The BBC is to publish detailed information about the complaints it receives from viewers after Ofcom , the TV censor, demanded that the corporation become
Under new rules the BBC will have to reveal the number of complaints it receives every fortnight, identify the shows that received more than 100 complaints, and explain the editorial issues raised by the complaints and whether they were upheld.
Ofcom's demand has prompted an angry response from the BBC, which initially fought against publishing the figures amid concerns that it would be expensive and time-consuming.
The BBC is expected to publish the first wave of information about complaints under the new system within the next few days.
We received complaints from some viewers about the programme's coverage of recent allegations of sexual harassment at Westminster.
Have I Got News For You is a long-running panel show that takes a satirical approach to covering the latest news stories and events. It has built a reputation for irreverent satire and, as such, contains jokes and provocative comment rather than
genuine political reporting or debate.
The programme has dealt with many subjects over the last 27 years, and this show reflected the speculation around the biggest news story at the time of record. Given the extensive coverage that arose from allegations of sexual misconduct in
Westminster it would have been odd for Have I Got News For You to ignore this story.
Guests are booked in advance, rather than for particular topics, and we try very hard to book guests from all areas of the political spectrum. This means there will sometimes be panel members with views that the audience and others on the show may
disagree with. We do not necessarily share or endorse the views of the panellists and their material doesn't reflect the opinions of the BBC. The host is also there to chair the show and to add perspective and balance when needs be 203 as we saw
when Jo Brand made her points so eloquently in taking panel members to task in this edition.
While most viewers know what to expect from the programme, it doesn't set out to deliberately offend viewers. Its purpose is to be entertaining and to maintain the standards the show has set over the last 27 years. That said, we accept that tastes
vary enormously and that some viewers might have a different point of view.
The BBC is facing a court battle after it defied Ofcom orders to publish figures on complaints about its shows.
Channel 4 and ITV already disclose the numbers, and release detailed information about objections to their programmes every two weeks. But the BBC nsists on keeping that information a secret. Perhaps this more about revealing political accusations
of bias rather than trivial whinges by the 'easily offended.
Now TV censor Ofcom has waded in and told the BBC it has no choice but to become more transparent. Ofcom insiders have also made it clear that they are prepared to go to court over the matter if the BBC digs its heels in. Sharon White, Ofcom's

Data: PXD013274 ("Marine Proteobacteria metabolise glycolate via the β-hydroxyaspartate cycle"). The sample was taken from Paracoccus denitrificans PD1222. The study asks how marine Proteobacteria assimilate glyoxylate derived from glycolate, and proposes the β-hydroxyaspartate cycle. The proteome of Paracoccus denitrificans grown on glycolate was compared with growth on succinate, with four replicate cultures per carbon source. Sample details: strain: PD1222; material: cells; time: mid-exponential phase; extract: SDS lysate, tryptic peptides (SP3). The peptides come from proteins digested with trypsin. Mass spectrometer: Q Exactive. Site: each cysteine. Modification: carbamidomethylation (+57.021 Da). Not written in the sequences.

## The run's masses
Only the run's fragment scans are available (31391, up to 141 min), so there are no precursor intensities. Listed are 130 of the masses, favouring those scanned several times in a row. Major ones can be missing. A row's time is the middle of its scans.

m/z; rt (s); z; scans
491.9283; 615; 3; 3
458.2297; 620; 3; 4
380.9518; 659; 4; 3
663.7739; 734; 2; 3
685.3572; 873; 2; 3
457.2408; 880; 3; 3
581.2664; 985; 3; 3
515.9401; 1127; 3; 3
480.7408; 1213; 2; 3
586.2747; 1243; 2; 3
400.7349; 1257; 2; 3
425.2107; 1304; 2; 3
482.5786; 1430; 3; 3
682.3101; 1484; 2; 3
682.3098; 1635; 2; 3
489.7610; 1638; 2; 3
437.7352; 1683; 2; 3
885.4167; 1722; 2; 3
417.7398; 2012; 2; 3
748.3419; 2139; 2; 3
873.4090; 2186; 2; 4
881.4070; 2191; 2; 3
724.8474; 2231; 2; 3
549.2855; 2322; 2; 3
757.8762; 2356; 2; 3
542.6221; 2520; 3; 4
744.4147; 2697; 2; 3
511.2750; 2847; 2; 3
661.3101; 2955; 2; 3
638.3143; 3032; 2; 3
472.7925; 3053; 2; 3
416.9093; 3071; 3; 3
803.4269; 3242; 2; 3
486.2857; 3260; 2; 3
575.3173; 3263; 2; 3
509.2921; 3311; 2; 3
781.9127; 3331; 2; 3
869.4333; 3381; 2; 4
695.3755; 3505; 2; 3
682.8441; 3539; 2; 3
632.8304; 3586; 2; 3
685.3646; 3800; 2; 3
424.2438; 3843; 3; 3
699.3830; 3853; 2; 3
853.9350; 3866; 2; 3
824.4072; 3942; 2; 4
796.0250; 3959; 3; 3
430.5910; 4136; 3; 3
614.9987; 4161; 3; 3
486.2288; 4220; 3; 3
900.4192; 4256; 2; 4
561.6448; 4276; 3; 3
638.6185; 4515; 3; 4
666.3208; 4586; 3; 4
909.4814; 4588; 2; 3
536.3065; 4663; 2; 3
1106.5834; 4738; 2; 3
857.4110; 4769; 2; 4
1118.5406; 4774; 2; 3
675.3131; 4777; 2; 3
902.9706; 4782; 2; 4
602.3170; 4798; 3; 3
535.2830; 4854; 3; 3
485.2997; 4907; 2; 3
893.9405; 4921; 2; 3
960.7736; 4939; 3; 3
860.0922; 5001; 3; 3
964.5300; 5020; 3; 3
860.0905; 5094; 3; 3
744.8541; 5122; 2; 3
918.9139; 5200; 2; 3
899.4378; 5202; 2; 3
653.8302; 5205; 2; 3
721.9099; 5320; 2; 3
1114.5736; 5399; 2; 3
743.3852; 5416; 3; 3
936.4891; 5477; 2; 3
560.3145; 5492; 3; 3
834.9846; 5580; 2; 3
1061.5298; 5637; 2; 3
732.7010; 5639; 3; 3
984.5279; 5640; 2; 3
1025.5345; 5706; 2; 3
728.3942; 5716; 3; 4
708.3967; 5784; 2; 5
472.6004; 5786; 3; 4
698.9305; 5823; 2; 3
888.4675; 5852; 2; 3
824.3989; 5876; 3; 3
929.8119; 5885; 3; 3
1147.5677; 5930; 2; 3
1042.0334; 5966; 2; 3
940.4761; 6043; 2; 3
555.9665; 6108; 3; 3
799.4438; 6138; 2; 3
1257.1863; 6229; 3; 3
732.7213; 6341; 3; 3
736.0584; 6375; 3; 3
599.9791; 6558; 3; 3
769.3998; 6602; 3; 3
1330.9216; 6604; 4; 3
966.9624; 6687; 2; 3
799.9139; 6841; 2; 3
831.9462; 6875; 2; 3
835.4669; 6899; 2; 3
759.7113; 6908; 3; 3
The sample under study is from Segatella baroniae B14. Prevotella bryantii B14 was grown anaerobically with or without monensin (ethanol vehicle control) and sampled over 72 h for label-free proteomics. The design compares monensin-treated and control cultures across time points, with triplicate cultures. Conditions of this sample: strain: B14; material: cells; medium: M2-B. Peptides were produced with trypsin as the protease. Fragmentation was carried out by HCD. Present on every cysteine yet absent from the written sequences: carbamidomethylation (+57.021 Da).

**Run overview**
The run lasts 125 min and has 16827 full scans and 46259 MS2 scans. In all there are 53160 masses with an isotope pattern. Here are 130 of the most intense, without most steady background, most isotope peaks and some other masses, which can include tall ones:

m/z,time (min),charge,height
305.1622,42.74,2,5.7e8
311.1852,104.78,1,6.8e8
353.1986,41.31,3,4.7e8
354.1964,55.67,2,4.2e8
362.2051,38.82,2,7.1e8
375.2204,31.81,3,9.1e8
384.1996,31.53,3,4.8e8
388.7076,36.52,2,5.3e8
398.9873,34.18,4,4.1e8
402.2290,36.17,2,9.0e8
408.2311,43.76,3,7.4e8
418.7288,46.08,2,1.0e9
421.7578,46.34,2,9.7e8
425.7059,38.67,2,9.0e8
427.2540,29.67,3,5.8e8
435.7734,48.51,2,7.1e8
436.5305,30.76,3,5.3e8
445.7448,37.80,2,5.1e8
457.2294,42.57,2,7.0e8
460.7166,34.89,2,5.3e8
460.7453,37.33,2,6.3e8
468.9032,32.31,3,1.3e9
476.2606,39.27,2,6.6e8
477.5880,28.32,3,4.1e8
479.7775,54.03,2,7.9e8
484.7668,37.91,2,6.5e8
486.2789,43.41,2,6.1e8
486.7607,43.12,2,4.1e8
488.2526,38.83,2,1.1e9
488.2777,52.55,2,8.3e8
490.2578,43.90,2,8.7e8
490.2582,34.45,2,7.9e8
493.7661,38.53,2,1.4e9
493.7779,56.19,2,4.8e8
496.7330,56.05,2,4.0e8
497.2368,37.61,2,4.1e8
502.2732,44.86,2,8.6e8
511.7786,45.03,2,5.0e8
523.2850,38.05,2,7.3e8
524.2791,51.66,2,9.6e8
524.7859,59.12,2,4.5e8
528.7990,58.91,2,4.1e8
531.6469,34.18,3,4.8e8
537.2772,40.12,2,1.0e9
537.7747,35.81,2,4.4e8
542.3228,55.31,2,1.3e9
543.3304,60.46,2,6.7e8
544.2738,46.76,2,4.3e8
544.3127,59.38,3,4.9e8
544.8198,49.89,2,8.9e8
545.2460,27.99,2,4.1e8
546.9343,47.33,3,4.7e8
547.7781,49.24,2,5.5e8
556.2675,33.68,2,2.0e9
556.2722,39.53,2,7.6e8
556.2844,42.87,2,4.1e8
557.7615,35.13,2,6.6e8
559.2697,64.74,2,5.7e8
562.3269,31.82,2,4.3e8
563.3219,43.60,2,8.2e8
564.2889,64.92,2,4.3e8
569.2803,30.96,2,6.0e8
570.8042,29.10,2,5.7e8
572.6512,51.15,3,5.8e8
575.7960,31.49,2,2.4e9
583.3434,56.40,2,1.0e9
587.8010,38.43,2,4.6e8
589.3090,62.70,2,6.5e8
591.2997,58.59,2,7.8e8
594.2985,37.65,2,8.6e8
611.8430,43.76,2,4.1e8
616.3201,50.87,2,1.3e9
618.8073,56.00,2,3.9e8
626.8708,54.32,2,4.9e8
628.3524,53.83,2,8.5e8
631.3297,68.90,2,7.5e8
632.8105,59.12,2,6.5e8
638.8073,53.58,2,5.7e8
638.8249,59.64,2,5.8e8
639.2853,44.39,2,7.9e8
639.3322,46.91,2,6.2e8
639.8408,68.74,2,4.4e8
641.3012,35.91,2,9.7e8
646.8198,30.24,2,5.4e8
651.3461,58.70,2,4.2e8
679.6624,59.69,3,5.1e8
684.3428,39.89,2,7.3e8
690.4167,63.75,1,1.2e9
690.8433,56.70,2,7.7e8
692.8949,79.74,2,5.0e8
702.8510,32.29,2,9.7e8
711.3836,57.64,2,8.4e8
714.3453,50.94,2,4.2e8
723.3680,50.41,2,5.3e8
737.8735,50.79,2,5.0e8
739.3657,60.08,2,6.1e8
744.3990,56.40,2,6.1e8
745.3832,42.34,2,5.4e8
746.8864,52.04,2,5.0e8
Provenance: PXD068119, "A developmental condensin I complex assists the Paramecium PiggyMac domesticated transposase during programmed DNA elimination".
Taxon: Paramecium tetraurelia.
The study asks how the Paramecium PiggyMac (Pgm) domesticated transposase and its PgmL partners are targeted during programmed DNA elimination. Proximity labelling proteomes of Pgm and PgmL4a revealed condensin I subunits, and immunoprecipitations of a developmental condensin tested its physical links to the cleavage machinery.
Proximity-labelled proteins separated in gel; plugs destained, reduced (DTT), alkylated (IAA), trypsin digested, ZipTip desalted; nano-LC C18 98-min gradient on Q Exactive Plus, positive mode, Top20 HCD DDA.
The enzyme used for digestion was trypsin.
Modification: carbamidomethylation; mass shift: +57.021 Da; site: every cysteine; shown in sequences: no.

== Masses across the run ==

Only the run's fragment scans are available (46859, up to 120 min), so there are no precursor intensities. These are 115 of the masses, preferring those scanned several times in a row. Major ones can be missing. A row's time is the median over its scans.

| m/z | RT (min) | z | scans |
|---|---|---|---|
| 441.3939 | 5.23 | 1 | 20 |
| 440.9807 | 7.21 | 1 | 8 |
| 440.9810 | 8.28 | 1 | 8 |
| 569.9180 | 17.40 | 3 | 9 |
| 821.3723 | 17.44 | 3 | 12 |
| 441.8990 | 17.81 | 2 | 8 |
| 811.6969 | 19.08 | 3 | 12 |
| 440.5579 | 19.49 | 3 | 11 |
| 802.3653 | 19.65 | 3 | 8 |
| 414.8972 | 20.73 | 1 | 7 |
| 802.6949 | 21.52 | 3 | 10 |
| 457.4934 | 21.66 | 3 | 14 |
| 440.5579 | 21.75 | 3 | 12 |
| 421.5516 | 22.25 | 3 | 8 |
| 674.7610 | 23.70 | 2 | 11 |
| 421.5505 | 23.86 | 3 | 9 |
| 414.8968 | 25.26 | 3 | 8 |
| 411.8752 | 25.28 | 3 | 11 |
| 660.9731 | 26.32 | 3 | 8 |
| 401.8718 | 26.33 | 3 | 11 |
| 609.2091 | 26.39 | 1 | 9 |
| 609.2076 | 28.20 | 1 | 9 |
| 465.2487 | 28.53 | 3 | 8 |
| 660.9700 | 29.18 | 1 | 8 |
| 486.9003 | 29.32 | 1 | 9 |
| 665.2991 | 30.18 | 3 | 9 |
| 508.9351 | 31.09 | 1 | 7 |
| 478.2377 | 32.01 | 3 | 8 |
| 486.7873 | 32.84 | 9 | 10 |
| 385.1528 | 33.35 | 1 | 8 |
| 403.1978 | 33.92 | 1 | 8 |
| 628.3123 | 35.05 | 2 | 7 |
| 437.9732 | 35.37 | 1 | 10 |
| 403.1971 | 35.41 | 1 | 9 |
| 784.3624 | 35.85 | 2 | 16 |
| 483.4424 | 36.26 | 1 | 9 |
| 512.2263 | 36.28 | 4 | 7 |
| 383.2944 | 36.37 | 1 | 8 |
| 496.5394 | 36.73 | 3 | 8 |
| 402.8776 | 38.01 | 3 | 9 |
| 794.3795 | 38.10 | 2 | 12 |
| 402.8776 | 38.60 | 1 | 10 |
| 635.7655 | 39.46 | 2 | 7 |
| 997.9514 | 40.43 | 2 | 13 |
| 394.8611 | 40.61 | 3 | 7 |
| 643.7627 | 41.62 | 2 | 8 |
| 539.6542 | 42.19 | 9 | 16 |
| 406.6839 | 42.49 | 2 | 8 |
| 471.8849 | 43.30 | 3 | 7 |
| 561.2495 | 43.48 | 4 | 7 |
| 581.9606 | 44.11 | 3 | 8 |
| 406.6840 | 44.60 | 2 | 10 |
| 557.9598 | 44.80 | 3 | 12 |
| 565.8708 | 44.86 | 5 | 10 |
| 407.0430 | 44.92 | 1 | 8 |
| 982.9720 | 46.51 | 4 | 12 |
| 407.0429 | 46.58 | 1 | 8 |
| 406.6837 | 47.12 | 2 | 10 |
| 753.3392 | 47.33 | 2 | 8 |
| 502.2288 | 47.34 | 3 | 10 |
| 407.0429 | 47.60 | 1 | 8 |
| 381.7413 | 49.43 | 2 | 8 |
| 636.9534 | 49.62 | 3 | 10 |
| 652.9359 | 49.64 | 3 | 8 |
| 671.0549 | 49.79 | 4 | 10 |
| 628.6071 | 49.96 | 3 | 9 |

chief executive, regards it as an important point of principle.
Kevin Bakhurst, an Ofcom director and a former BBC news boss, has told Corporation executives they need to comply. In a strongly worded letter, seen by the Mail, he said:
The greater transparency we propose is necessary to build and maintain public confidence in the operation of the BBC... and to provide public accountability.
Ofcom has given the BBC until the November 19 to comply with orders and publish fortnightly complaints bulletins that go into the same level of detail as Ofcom's reports about Channel 4, ITV, Five, Sky and other broadcasters.
BBC bosses will then have to publish the exact number of complaints the Corporation receives about every programme that registers 100 or more objections. Every time a complaint sparks an investigation, it will also be forced to disclose full
details of the complaints, the points of principles at stake and the outcome of its probe.
A BBC spokesman has responded:
The BBC is already the most transparent broadcaster on complaints, including publishing data every month and responding on our website, and numbers are often influenced by orchestrated political campaigns but of course we are considering Ofcom's
The BBC is currently overhauling its complaints system after Ofcom took over censorship duties in April, replacing the BBC Trust. However there is still a
part of the process where viewers have to complain to the BBC first before seeking recourse with Ofcom.
The Countryside Alliance has clashed with BBC bosses over the new framework which the group believes does not improve the process and only allows viewers to go to Ofcom after a three stage process. In a letter to the corporation, Tim Bonner, the
alliance's chief executive, said this process could take several months and urged a rethink. He wrote:
Given the timescales for responding, it is likely that it could take several months before a complaint could be seen by Ofcom if the complainant were unhappy with the responses received from the BBC. We are not satisfied that this provides the